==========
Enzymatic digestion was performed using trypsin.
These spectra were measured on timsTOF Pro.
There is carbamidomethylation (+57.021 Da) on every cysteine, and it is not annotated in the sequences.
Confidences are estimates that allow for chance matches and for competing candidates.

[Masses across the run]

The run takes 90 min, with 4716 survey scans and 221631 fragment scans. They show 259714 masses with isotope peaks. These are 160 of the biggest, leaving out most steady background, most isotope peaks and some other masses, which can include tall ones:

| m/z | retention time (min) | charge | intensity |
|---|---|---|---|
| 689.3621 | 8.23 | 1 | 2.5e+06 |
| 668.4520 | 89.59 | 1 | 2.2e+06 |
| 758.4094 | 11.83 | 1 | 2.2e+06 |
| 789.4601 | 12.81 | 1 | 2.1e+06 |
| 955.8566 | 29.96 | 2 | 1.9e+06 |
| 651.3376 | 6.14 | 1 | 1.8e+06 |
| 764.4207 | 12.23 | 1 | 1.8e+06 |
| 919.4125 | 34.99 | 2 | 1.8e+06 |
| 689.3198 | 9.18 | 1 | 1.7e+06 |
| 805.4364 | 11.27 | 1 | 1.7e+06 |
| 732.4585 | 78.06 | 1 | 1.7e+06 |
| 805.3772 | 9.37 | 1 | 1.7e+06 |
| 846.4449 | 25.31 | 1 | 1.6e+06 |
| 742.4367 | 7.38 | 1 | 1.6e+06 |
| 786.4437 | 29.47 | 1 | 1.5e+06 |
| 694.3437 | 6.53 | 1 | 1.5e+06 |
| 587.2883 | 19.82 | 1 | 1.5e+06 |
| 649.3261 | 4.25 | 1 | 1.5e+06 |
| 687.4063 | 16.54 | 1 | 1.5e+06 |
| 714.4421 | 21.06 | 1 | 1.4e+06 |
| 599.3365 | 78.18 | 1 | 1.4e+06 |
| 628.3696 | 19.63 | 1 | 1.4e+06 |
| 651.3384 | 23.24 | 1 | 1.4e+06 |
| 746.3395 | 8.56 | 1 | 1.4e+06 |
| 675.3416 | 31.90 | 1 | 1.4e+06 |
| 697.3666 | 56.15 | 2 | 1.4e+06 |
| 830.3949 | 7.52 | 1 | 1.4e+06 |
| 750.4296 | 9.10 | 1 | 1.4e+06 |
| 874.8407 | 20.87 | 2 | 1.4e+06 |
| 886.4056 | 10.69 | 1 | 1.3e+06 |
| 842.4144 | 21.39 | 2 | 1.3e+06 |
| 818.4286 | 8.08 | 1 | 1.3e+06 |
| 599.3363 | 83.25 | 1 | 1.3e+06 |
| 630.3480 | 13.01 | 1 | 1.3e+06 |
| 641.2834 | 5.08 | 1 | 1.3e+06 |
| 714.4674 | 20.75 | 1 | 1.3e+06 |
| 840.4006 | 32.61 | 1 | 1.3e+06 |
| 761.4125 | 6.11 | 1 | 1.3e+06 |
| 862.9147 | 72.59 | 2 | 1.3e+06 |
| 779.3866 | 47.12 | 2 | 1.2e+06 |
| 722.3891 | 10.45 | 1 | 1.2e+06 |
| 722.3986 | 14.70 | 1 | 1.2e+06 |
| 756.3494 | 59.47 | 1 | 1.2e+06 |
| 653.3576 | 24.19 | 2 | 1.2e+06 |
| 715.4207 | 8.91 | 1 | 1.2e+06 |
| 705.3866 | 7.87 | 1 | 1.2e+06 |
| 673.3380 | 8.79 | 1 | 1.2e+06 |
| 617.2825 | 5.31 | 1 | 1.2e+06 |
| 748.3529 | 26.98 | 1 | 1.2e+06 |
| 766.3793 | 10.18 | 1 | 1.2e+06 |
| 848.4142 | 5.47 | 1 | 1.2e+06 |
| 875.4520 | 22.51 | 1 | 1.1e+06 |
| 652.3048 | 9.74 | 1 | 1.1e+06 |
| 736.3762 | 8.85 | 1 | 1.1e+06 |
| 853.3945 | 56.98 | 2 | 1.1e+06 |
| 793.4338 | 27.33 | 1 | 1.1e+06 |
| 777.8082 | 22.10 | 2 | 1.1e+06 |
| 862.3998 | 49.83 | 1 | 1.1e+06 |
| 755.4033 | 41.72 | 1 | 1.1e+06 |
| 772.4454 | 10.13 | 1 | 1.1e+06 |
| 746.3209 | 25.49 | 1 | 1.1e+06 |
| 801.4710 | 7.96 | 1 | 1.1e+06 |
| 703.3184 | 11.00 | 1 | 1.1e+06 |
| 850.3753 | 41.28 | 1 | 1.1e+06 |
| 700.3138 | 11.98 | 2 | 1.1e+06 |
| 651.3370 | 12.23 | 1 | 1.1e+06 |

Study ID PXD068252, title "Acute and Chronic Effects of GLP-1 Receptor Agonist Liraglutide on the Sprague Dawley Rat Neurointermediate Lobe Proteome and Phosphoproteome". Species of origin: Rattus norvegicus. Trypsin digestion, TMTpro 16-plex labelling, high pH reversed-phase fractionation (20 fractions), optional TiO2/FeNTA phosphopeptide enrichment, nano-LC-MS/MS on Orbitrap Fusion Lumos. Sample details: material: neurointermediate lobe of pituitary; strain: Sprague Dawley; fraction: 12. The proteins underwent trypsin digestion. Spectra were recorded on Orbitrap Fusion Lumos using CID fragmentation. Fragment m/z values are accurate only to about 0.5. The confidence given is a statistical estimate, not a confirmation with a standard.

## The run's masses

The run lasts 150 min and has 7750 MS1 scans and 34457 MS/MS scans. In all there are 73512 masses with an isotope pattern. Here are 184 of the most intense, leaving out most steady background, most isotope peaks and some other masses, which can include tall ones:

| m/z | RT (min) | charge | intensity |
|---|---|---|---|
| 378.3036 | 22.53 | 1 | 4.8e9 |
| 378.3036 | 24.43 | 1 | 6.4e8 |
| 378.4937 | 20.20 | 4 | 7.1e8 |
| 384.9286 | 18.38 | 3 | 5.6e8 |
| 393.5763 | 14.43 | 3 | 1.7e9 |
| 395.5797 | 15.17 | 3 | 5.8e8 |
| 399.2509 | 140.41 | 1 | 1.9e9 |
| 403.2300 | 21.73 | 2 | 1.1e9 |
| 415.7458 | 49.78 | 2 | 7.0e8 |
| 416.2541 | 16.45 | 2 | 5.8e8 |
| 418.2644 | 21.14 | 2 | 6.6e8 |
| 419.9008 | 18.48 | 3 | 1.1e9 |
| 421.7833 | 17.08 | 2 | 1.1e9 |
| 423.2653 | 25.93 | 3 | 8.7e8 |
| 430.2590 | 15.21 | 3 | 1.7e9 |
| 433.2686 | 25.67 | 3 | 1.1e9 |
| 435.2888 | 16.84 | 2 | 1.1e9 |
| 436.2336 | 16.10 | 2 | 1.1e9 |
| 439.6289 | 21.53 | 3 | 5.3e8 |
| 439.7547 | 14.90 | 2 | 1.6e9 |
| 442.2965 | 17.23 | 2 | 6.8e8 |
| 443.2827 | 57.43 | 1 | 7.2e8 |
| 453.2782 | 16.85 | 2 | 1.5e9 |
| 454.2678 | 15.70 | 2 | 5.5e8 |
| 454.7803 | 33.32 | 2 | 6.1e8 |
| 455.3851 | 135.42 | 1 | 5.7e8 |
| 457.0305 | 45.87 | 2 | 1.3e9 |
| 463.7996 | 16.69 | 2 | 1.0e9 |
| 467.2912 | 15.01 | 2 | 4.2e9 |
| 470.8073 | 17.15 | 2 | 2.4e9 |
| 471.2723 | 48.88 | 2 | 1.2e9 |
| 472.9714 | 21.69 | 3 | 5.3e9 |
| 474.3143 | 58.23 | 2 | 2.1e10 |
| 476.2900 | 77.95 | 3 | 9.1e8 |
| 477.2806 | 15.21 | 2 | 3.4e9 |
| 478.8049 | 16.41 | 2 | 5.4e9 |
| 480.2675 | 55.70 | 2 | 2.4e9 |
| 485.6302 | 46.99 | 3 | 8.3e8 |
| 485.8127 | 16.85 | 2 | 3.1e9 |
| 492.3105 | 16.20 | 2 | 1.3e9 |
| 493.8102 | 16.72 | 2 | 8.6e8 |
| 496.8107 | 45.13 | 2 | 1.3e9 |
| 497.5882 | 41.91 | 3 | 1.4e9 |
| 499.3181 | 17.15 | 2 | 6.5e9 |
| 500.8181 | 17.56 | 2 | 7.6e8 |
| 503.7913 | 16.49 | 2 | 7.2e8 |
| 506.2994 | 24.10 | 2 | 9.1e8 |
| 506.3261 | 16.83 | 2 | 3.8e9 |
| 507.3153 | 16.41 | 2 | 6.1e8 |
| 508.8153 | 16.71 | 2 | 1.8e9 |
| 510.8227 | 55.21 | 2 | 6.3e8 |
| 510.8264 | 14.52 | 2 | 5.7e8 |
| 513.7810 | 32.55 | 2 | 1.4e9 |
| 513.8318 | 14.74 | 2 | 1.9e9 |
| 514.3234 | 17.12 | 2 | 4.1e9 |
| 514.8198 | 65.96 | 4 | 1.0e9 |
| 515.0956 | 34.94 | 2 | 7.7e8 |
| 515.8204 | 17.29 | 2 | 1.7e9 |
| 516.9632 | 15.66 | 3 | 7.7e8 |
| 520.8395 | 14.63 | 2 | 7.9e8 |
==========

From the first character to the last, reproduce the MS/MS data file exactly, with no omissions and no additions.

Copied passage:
Enzymatic digestion was performed using trypsin.
These spectra were measured on timsTOF Pro.
There is carbamidomethylation (+57.021 Da) on every cysteine, and it is not annotated in the sequences.
Confidences are estimates that allow for chance matches and for competing candidates.

[Masses across the run]

The run takes 90 min, with 4716 survey scans and 221631 fragment scans. They show 259714 masses with isotope peaks. These are 160 of the biggest, leaving out most steady background, most isotope peaks and some other masses, which can include tall ones:

| m/z | retention time (min) | charge | intensity |
|---|---|---|---|
| 689.3621 | 8.23 | 1 | 2.5e+06 |
| 668.4520 | 89.59 | 1 | 2.2e+06 |
| 758.4094 | 11.83 | 1 | 2.2e+06 |
| 789.4601 | 12.81 | 1 | 2.1e+06 |
| 955.8566 | 29.96 | 2 | 1.9e+06 |
| 651.3376 | 6.14 | 1 | 1.8e+06 |
| 764.4207 | 12.23 | 1 | 1.8e+06 |
| 919.4125 | 34.99 | 2 | 1.8e+06 |
| 689.3198 | 9.18 | 1 | 1.7e+06 |
| 805.4364 | 11.27 | 1 | 1.7e+06 |
| 732.4585 | 78.06 | 1 | 1.7e+06 |
| 805.3772 | 9.37 | 1 | 1.7e+06 |
| 846.4449 | 25.31 | 1 | 1.6e+06 |
| 742.4367 | 7.38 | 1 | 1.6e+06 |
| 786.4437 | 29.47 | 1 | 1.5e+06 |
| 694.3437 | 6.53 | 1 | 1.5e+06 |
| 587.2883 | 19.82 | 1 | 1.5e+06 |
| 649.3261 | 4.25 | 1 | 1.5e+06 |
| 687.4063 | 16.54 | 1 | 1.5e+06 |
| 714.4421 | 21.06 | 1 | 1.4e+06 |
| 599.3365 | 78.18 | 1 | 1.4e+06 |
| 628.3696 | 19.63 | 1 | 1.4e+06 |
| 651.3384 | 23.24 | 1 | 1.4e+06 |
| 746.3395 | 8.56 | 1 | 1.4e+06 |
| 675.3416 | 31.90 | 1 | 1.4e+06 |
| 697.3666 | 56.15 | 2 | 1.4e+06 |
| 830.3949 | 7.52 | 1 | 1.4e+06 |
| 750.4296 | 9.10 | 1 | 1.4e+06 |
| 874.8407 | 20.87 | 2 | 1.4e+06 |
| 886.4056 | 10.69 | 1 | 1.3e+06 |
| 842.4144 | 21.39 | 2 | 1.3e+06 |
| 818.4286 | 8.08 | 1 | 1.3e+06 |
| 599.3363 | 83.25 | 1 | 1.3e+06 |
| 630.3480 | 13.01 | 1 | 1.3e+06 |
| 641.2834 | 5.08 | 1 | 1.3e+06 |
| 714.4674 | 20.75 | 1 | 1.3e+06 |
| 840.4006 | 32.61 | 1 | 1.3e+06 |
| 761.4125 | 6.11 | 1 | 1.3e+06 |
| 862.9147 | 72.59 | 2 | 1.3e+06 |
| 779.3866 | 47.12 | 2 | 1.2e+06 |
| 722.3891 | 10.45 | 1 | 1.2e+06 |
| 722.3986 | 14.70 | 1 | 1.2e+06 |
| 756.3494 | 59.47 | 1 | 1.2e+06 |
| 653.3576 | 24.19 | 2 | 1.2e+06 |
| 715.4207 | 8.91 | 1 | 1.2e+06 |
| 705.3866 | 7.87 | 1 | 1.2e+06 |
| 673.3380 | 8.79 | 1 | 1.2e+06 |
| 617.2825 | 5.31 | 1 | 1.2e+06 |
| 748.3529 | 26.98 | 1 | 1.2e+06 |
| 766.3793 | 10.18 | 1 | 1.2e+06 |
| 848.4142 | 5.47 | 1 | 1.2e+06 |
| 875.4520 | 22.51 | 1 | 1.1e+06 |
| 652.3048 | 9.74 | 1 | 1.1e+06 |
| 736.3762 | 8.85 | 1 | 1.1e+06 |
| 853.3945 | 56.98 | 2 | 1.1e+06 |
| 793.4338 | 27.33 | 1 | 1.1e+06 |
| 777.8082 | 22.10 | 2 | 1.1e+06 |
| 862.3998 | 49.83 | 1 | 1.1e+06 |
| 755.4033 | 41.72 | 1 | 1.1e+06 |
| 772.4454 | 10.13 | 1 | 1.1e+06 |
| 746.3209 | 25.49 | 1 | 1.1e+06 |
| 801.4710 | 7.96 | 1 | 1.1e+06 |
| 703.3184 | 11.00 | 1 | 1.1e+06 |
| 850.3753 | 41.28 | 1 | 1.1e+06 |
| 700.3138 | 11.98 | 2 | 1.1e+06 |
| 651.3370 | 12.23 | 1 | 1.1e+06 |

Study ID PXD068252, title "Acute and Chronic Effects of GLP-1 Receptor Agonist Liraglutide on the Sprague Dawley Rat Neurointermediate Lobe Proteome and Phosphoproteome". Species of origin: Rattus norvegicus. Trypsin digestion, TMTpro 16-plex labelling, high pH reversed-phase fractionation (20 fractions), optional TiO2/FeNTA phosphopeptide enrichment, nano-LC-MS/MS on Orbitrap Fusion Lumos. Sample details: material: neurointermediate lobe of pituitary; strain: Sprague Dawley; fraction: 12. The proteins underwent trypsin digestion. Spectra were recorded on Orbitrap Fusion Lumos using CID fragmentation. Fragment m/z values are accurate only to about 0.5. The confidence given is a statistical estimate, not a confirmation with a standard.

## The run's masses

The run lasts 150 min and has 7750 MS1 scans and 34457 MS/MS scans. In all there are 73512 masses with an isotope pattern. Here are 184 of the most intense, leaving out most steady background, most isotope peaks and some other masses, which can include tall ones:

| m/z | RT (min) | charge | intensity |
|---|---|---|---|
| 378.3036 | 22.53 | 1 | 4.8e9 |
| 378.3036 | 24.43 | 1 | 6.4e8 |
| 378.4937 | 20.20 | 4 | 7.1e8 |
| 384.9286 | 18.38 | 3 | 5.6e8 |
| 393.5763 | 14.43 | 3 | 1.7e9 |
| 395.5797 | 15.17 | 3 | 5.8e8 |
| 399.2509 | 140.41 | 1 | 1.9e9 |
| 403.2300 | 21.73 | 2 | 1.1e9 |
| 415.7458 | 49.78 | 2 | 7.0e8 |
| 416.2541 | 16.45 | 2 | 5.8e8 |
| 418.2644 | 21.14 | 2 | 6.6e8 |
| 419.9008 | 18.48 | 3 | 1.1e9 |
| 421.7833 | 17.08 | 2 | 1.1e9 |
| 423.2653 | 25.93 | 3 | 8.7e8 |
| 430.2590 | 15.21 | 3 | 1.7e9 |
| 433.2686 | 25.67 | 3 | 1.1e9 |
| 435.2888 | 16.84 | 2 | 1.1e9 |
| 436.2336 | 16.10 | 2 | 1.1e9 |
| 439.6289 | 21.53 | 3 | 5.3e8 |
| 439.7547 | 14.90 | 2 | 1.6e9 |
| 442.2965 | 17.23 | 2 | 6.8e8 |
| 443.2827 | 57.43 | 1 | 7.2e8 |
| 453.2782 | 16.85 | 2 | 1.5e9 |
| 454.2678 | 15.70 | 2 | 5.5e8 |
| 454.7803 | 33.32 | 2 | 6.1e8 |
| 455.3851 | 135.42 | 1 | 5.7e8 |
| 457.0305 | 45.87 | 2 | 1.3e9 |
| 463.7996 | 16.69 | 2 | 1.0e9 |
| 467.2912 | 15.01 | 2 | 4.2e9 |
| 470.8073 | 17.15 | 2 | 2.4e9 |
| 471.2723 | 48.88 | 2 | 1.2e9 |
| 472.9714 | 21.69 | 3 | 5.3e9 |
| 474.3143 | 58.23 | 2 | 2.1e10 |
| 476.2900 | 77.95 | 3 | 9.1e8 |
| 477.2806 | 15.21 | 2 | 3.4e9 |
| 478.8049 | 16.41 | 2 | 5.4e9 |
| 480.2675 | 55.70 | 2 | 2.4e9 |
| 485.6302 | 46.99 | 3 | 8.3e8 |
| 485.8127 | 16.85 | 2 | 3.1e9 |
| 492.3105 | 16.20 | 2 | 1.3e9 |
| 493.8102 | 16.72 | 2 | 8.6e8 |
| 496.8107 | 45.13 | 2 | 1.3e9 |
| 497.5882 | 41.91 | 3 | 1.4e9 |
| 499.3181 | 17.15 | 2 | 6.5e9 |
| 500.8181 | 17.56 | 2 | 7.6e8 |
| 503.7913 | 16.49 | 2 | 7.2e8 |
| 506.2994 | 24.10 | 2 | 9.1e8 |
| 506.3261 | 16.83 | 2 | 3.8e9 |
| 507.3153 | 16.41 | 2 | 6.1e8 |
| 508.8153 | 16.71 | 2 | 1.8e9 |
| 510.8227 | 55.21 | 2 | 6.3e8 |
| 510.8264 | 14.52 | 2 | 5.7e8 |
| 513.7810 | 32.55 | 2 | 1.4e9 |
| 513.8318 | 14.74 | 2 | 1.9e9 |
| 514.3234 | 17.12 | 2 | 4.1e9 |
| 514.8198 | 65.96 | 4 | 1.0e9 |
| 515.0956 | 34.94 | 2 | 7.7e8 |
| 515.8204 | 17.29 | 2 | 1.7e9 |
| 516.9632 | 15.66 | 3 | 7.7e8 |
| 520.8395 | 14.63 | 2 | 7.9e8 |